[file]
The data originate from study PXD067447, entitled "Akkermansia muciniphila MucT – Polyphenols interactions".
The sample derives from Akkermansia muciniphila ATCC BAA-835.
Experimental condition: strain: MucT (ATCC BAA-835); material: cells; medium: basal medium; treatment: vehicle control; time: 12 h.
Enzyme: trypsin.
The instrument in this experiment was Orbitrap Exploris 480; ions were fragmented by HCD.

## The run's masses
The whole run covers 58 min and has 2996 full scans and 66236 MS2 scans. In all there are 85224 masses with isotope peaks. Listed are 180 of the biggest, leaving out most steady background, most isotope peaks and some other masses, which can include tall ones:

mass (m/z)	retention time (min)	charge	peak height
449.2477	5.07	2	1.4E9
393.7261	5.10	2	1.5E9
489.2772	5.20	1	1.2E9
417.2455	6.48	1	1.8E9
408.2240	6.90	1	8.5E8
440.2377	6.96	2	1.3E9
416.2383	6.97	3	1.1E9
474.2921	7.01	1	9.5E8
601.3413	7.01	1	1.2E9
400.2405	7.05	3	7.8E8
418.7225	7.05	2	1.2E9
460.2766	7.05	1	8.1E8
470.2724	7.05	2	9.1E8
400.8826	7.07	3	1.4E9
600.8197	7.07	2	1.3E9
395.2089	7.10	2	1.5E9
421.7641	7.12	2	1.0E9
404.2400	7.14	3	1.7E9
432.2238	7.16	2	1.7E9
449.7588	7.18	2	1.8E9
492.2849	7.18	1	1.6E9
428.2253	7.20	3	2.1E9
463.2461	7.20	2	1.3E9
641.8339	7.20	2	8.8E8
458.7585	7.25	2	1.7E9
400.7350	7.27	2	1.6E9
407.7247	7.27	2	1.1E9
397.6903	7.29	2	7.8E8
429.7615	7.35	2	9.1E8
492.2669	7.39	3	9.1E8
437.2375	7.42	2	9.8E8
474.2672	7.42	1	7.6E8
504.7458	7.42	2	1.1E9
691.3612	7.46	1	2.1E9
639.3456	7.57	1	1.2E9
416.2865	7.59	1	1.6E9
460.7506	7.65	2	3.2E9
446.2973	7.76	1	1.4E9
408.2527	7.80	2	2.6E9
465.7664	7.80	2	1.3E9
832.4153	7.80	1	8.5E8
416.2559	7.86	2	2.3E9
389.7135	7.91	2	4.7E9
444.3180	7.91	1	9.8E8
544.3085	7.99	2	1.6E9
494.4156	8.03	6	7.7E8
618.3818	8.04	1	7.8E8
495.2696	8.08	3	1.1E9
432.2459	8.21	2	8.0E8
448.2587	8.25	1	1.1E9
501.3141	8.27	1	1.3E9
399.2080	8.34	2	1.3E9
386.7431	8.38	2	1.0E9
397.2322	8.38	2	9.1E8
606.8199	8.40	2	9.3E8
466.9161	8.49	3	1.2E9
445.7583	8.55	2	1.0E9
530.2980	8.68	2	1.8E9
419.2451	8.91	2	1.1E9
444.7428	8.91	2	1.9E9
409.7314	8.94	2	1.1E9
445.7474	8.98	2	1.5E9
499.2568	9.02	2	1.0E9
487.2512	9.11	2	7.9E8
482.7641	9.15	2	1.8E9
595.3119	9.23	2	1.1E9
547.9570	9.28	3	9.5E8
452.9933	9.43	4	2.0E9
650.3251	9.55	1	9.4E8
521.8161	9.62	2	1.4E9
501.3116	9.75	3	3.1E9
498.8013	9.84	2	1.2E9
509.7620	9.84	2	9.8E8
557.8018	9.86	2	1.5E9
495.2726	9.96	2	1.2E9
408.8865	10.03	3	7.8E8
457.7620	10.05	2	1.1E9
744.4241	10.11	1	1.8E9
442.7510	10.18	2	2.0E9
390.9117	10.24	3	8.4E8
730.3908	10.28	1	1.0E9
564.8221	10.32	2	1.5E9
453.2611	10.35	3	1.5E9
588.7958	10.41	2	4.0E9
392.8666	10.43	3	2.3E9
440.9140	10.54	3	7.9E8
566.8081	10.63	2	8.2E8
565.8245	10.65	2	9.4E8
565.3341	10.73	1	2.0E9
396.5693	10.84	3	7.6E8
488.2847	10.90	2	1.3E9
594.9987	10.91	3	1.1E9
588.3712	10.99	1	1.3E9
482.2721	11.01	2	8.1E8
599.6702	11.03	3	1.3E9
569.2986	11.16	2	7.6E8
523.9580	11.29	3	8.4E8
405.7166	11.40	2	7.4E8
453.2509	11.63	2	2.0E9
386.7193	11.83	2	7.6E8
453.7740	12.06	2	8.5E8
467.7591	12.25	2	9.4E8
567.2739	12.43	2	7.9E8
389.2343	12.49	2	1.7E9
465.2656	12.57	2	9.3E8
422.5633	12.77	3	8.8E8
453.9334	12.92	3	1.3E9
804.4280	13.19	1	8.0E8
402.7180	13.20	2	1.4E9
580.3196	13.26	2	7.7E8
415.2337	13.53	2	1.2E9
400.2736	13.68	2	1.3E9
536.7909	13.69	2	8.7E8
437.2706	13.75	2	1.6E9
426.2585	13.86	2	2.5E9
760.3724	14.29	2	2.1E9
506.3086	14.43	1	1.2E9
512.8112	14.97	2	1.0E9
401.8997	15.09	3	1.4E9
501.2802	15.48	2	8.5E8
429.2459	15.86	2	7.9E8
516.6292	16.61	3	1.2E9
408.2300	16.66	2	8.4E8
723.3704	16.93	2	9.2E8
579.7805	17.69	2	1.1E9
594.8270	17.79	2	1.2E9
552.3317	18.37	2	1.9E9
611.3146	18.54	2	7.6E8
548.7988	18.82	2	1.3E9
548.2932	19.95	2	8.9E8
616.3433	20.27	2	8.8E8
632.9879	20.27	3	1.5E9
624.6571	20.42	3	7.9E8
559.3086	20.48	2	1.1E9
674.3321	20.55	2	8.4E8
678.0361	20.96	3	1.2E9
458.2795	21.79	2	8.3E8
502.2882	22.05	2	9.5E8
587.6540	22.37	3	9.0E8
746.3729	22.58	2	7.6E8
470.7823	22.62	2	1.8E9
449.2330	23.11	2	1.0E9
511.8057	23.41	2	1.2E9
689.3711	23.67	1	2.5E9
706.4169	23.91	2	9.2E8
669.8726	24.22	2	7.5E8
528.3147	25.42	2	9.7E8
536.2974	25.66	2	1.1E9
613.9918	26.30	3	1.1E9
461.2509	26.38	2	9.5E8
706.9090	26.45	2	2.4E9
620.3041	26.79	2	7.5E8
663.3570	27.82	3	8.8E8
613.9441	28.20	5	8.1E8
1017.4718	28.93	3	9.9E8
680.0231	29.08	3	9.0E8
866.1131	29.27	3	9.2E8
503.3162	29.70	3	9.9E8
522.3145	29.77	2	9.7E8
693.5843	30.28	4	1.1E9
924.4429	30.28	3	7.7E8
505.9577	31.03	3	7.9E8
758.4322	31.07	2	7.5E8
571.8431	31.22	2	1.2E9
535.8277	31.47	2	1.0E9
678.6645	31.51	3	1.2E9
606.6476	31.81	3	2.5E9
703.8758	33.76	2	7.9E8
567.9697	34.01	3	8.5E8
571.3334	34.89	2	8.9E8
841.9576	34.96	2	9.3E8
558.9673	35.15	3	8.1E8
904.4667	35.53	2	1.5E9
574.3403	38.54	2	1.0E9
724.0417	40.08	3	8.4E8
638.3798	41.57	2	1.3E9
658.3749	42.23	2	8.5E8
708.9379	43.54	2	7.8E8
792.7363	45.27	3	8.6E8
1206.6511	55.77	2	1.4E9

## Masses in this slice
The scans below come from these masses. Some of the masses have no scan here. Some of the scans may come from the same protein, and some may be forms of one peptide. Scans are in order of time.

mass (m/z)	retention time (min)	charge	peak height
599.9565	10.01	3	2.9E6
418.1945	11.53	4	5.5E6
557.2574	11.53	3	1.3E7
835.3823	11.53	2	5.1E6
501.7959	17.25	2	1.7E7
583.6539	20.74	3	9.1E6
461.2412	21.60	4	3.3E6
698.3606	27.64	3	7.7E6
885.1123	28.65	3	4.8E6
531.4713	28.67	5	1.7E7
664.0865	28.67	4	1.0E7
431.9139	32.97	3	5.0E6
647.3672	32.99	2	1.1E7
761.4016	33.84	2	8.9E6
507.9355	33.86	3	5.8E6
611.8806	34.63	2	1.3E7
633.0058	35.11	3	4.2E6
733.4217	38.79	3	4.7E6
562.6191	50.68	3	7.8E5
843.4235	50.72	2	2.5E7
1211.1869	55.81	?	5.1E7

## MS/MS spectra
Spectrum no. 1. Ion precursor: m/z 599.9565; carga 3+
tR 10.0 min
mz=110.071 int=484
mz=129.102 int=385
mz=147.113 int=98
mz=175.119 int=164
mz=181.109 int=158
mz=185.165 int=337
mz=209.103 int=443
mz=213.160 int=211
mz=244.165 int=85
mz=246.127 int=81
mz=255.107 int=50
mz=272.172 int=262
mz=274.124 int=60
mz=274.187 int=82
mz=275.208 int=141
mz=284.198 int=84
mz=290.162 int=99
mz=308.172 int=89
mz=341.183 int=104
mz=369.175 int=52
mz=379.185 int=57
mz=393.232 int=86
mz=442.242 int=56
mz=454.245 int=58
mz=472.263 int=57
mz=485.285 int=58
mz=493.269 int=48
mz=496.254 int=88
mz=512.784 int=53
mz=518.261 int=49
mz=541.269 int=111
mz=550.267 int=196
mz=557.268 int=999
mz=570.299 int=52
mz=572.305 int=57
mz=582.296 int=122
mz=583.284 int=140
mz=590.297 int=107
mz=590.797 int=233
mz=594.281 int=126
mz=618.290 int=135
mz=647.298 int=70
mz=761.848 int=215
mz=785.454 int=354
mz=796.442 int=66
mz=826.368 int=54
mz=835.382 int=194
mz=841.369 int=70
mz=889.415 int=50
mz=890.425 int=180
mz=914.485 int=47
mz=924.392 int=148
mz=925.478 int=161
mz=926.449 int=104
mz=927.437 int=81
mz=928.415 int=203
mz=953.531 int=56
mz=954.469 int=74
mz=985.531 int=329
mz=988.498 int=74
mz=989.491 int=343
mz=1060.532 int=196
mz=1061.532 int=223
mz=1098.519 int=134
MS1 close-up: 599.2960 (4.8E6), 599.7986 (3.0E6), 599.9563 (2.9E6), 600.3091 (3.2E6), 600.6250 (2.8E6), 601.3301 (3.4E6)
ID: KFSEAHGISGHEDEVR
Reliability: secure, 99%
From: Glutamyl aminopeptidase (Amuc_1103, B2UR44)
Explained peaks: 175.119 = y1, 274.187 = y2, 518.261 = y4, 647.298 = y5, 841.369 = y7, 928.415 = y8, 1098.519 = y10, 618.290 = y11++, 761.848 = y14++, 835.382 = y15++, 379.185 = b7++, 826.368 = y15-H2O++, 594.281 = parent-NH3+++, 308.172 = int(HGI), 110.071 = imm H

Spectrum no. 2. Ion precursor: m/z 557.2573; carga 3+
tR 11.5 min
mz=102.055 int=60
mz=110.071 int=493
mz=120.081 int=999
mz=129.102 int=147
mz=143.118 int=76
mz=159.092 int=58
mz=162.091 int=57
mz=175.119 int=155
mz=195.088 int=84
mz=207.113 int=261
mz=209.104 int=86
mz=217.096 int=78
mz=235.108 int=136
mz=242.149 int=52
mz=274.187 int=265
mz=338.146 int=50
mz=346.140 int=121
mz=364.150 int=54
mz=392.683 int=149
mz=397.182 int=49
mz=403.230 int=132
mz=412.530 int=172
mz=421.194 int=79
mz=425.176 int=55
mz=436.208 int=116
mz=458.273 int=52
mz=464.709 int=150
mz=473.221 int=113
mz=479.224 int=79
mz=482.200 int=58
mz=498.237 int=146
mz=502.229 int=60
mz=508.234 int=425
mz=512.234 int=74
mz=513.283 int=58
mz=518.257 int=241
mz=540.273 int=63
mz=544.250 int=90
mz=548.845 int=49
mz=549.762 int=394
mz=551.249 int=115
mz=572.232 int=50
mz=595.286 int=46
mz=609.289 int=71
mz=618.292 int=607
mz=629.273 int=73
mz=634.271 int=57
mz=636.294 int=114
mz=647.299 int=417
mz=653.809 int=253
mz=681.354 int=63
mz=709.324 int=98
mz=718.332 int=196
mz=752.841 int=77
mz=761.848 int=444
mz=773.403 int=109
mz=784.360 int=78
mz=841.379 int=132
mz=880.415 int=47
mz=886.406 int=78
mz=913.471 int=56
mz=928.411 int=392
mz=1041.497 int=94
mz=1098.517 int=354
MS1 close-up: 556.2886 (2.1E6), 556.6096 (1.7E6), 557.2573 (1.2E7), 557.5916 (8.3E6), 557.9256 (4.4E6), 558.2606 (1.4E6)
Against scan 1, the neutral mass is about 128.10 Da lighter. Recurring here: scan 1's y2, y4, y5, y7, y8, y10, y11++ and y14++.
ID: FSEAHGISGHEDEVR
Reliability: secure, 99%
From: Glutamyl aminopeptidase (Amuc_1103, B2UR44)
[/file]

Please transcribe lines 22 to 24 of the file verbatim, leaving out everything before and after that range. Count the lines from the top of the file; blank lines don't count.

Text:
400.8826	7.07	3	1.4E9
600.8197	7.07	2	1.3E9
395.2089	7.10	2	1.5E9